7. Dead Silence (2007)
I am sure that this was my first proper viewing of Dead Silence. I had always watched it in bits and pieces. But this was the first time that I saw the whole movie in one sitting, and I actually liked it a lot. Yes, I am aware of the fact that Leigh Whannell was allegedly very unhappy due to all the studio interference and that ending with the spine and the ventriloquism speaks for itself. However, if you stop the movie where Jamie (Ryan Kwanten) barely makes it out of the burning theater and leaves in his car with the knowledge that Billy, the doll, is still out there somewhere, probably carrying a part of Mary Shaw’s (Judith Roberts) soul, it will feel like a pretty good ending. Because everything up to that point is really great.
By now it has been properly established that Wan is a go-for-broke type of director. You can give him the most hackneyed script in the world and he is going to go so hard in terms of directing it that you aren’t going to notice any flaws in it for a couple of years, at least. But seeing him doing it in his second outing really blew me away. No, I am not saying that the script wasn’t bad. I am saying that he went all out on it. Everything from the colour scheme (the teal and red colour palette needs to make a comeback), the editing, the production design (that whole theater with all those dolls in the cases is a work of art), the music, the cinematography, the costume design (the entire is pretty minimalistic and then all of a sudden there are so many extras in the flashback sequence), the doll design, and of course, the special effects and visual effects to give you nightmares (that collage of tongues really got under my skin) are brilliant.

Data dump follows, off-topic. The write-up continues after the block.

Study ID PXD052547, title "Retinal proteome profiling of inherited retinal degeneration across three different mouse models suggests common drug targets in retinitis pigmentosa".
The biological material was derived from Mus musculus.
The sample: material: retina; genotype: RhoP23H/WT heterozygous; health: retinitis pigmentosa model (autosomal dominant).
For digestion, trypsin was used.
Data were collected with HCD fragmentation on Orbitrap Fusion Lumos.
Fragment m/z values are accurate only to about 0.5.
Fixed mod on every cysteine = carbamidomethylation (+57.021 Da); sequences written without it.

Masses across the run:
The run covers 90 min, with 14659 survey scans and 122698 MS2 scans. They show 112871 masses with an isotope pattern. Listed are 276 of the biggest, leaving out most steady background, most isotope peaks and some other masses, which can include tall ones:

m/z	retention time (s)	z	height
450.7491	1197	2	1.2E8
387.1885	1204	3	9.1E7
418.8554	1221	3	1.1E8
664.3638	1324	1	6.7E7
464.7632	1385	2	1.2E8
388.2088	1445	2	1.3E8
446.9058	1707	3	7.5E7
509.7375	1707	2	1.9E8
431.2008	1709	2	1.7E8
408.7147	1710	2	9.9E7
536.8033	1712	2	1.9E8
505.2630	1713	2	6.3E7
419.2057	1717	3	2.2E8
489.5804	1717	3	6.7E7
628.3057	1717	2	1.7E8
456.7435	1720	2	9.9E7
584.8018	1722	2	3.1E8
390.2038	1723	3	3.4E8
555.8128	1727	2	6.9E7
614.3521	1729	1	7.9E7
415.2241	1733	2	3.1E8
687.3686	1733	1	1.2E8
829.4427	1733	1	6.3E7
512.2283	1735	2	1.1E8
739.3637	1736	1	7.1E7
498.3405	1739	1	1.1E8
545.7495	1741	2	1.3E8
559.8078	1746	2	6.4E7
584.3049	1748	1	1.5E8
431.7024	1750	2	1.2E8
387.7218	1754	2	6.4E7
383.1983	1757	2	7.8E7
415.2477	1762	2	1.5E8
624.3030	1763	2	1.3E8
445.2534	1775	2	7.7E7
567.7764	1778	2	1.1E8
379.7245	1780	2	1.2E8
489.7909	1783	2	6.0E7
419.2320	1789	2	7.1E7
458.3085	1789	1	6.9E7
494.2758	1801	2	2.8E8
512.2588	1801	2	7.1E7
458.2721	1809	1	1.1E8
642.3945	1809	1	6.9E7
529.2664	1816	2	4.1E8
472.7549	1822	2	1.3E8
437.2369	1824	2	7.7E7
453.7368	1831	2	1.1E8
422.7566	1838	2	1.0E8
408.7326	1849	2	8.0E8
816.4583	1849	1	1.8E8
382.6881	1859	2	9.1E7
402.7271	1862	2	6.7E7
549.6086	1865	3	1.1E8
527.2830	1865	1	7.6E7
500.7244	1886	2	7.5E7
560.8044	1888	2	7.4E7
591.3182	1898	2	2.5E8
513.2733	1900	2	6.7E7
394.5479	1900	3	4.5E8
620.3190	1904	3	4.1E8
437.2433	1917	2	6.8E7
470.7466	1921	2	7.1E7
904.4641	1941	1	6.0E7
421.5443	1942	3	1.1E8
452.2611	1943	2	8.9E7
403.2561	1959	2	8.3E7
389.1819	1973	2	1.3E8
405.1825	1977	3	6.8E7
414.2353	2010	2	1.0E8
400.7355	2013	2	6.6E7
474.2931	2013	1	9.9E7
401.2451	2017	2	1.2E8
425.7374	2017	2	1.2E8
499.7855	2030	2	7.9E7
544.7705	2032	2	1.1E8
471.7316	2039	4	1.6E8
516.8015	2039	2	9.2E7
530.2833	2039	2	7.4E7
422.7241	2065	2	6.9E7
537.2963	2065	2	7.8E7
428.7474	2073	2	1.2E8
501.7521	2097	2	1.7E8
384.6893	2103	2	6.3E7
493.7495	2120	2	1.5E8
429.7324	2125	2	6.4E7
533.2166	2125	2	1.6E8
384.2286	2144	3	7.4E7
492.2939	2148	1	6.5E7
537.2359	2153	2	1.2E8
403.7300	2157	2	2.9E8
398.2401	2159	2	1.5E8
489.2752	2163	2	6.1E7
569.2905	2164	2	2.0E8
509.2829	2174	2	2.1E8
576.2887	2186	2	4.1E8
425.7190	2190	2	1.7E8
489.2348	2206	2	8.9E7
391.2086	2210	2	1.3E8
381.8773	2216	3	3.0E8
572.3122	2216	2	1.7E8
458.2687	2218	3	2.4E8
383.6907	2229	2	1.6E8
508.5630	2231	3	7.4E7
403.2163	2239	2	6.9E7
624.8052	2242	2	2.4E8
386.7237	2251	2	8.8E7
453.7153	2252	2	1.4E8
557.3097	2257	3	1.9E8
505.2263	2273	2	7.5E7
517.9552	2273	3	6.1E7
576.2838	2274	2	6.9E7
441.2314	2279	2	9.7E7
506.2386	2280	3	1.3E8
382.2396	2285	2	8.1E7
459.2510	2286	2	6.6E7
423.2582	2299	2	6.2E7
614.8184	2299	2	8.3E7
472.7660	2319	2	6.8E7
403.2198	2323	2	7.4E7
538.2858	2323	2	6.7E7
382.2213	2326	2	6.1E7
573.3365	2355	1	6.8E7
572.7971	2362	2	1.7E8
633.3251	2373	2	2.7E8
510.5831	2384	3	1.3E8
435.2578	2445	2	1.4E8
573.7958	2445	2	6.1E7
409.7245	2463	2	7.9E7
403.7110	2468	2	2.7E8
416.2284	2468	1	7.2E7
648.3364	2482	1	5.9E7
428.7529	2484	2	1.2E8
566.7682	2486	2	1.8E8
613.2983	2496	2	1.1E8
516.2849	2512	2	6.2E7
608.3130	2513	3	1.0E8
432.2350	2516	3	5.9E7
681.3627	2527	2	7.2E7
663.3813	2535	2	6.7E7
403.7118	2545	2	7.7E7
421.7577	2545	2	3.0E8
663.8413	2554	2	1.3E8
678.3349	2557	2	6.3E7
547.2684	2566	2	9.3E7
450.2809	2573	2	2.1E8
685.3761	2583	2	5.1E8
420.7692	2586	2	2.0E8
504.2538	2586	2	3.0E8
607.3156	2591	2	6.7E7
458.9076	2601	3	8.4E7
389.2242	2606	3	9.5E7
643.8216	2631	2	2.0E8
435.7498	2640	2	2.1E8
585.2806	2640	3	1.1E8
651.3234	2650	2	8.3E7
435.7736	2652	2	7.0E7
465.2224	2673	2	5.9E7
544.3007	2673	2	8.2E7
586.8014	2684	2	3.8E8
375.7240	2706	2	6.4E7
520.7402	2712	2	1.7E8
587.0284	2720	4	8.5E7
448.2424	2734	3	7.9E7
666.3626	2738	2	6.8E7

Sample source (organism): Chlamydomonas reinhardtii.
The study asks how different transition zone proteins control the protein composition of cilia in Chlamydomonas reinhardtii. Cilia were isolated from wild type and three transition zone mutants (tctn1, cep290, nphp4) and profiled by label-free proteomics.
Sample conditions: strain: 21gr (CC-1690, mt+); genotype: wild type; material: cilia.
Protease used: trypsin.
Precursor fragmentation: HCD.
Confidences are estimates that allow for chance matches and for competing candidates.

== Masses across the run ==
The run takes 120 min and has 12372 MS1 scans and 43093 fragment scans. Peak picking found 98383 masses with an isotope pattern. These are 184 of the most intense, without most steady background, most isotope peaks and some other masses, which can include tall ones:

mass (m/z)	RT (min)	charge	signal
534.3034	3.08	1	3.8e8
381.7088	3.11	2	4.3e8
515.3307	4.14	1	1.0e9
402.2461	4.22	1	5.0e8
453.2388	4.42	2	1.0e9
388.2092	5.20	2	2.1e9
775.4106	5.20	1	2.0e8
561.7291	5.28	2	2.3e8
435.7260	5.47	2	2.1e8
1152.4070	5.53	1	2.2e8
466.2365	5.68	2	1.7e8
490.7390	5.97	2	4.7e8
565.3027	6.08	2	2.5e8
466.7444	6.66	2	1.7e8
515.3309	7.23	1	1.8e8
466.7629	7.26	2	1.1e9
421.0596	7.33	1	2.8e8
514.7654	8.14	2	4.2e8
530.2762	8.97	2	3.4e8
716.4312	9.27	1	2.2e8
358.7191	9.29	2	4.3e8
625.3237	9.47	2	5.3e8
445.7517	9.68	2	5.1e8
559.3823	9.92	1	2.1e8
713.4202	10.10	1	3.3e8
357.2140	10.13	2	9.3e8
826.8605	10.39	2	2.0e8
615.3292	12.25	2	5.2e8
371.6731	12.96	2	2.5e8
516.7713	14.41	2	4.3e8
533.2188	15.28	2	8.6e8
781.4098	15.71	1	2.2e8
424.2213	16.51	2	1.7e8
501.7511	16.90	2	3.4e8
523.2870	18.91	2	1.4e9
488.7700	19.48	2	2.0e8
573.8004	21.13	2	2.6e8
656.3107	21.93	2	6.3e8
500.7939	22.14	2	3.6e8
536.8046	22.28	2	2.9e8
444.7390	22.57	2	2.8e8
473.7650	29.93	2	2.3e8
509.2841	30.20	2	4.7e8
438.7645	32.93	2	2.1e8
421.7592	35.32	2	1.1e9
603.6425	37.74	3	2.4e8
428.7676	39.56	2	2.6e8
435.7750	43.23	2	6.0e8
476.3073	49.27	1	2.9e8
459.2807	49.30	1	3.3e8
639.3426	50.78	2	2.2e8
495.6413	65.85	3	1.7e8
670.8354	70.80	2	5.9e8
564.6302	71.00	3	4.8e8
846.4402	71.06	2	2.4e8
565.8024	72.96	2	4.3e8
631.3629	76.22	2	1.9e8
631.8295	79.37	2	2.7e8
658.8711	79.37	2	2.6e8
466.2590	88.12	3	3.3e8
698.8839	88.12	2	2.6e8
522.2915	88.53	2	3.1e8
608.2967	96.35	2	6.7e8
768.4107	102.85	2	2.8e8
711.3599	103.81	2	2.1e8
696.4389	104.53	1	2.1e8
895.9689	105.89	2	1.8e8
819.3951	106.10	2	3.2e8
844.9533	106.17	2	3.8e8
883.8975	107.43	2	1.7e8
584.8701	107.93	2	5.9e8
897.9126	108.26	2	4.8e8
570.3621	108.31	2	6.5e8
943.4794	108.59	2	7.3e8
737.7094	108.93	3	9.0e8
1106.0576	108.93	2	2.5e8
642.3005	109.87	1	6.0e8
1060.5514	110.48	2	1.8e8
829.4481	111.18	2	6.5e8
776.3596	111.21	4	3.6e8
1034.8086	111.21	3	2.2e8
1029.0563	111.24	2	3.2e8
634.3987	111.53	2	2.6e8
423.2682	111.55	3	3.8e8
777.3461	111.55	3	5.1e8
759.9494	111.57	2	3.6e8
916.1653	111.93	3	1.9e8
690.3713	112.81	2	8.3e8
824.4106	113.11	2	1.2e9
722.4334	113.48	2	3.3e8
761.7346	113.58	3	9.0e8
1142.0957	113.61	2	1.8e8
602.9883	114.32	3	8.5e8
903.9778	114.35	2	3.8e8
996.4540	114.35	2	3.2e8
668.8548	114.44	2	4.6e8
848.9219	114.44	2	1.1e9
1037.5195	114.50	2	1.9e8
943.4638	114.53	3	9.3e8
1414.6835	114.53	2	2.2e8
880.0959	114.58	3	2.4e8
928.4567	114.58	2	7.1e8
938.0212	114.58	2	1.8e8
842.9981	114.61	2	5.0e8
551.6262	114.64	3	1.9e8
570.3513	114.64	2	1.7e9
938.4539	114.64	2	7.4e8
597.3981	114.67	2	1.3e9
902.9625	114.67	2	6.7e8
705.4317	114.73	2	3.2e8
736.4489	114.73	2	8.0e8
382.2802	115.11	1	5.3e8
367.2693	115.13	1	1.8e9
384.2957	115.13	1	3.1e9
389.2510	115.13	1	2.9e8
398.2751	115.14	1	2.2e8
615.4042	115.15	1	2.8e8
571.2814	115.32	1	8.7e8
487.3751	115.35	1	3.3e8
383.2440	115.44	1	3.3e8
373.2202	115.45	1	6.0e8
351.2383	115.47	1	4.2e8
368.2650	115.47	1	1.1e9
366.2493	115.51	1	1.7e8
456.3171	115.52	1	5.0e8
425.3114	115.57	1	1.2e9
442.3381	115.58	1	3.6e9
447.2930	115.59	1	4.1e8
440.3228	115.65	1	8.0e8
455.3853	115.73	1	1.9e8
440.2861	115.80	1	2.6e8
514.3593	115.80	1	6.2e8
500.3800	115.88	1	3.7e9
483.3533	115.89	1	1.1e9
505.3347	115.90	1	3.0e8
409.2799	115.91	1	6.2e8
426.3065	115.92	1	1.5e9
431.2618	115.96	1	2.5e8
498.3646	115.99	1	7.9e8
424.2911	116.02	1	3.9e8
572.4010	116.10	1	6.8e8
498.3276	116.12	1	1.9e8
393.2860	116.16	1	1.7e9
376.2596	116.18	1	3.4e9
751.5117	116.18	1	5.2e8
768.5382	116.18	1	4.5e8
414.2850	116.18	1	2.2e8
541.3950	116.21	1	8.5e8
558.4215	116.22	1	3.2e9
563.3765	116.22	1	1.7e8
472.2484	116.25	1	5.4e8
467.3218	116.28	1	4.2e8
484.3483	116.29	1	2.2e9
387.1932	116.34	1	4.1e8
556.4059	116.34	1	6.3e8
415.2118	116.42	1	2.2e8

I liked the fact that James Wan, along with his sound designers, music composer and editor, turned the very concept of a jump scare into the primary power of the spirit, as well as an auditory reminder of Mary Shaw’s backstory. Full spoilers: Mary Shaw’s tongue was cut out. So, she goes around cutting everyone else’s tongues. Hence, the silence part of the movie’s title. But every time she’s about to show up, the ambient sound reduces to almost zero, not just for the audience (which is what generally happens before a traditional jump scare), but also for the characters. It’s somewhat of a diegetic jump scare, if I can say so; something that Wan uses in Insidious as well.
In addition to all that, I do like how the story leads us to believe that Mary Shaw is some misunderstood tragic figure who was wronged by the town folk. But the truth is that Mary and the town folk are horrible people. And everyone who is connected by blood with that town is bearing the brunt of that conflict.
6. Insidious (2010)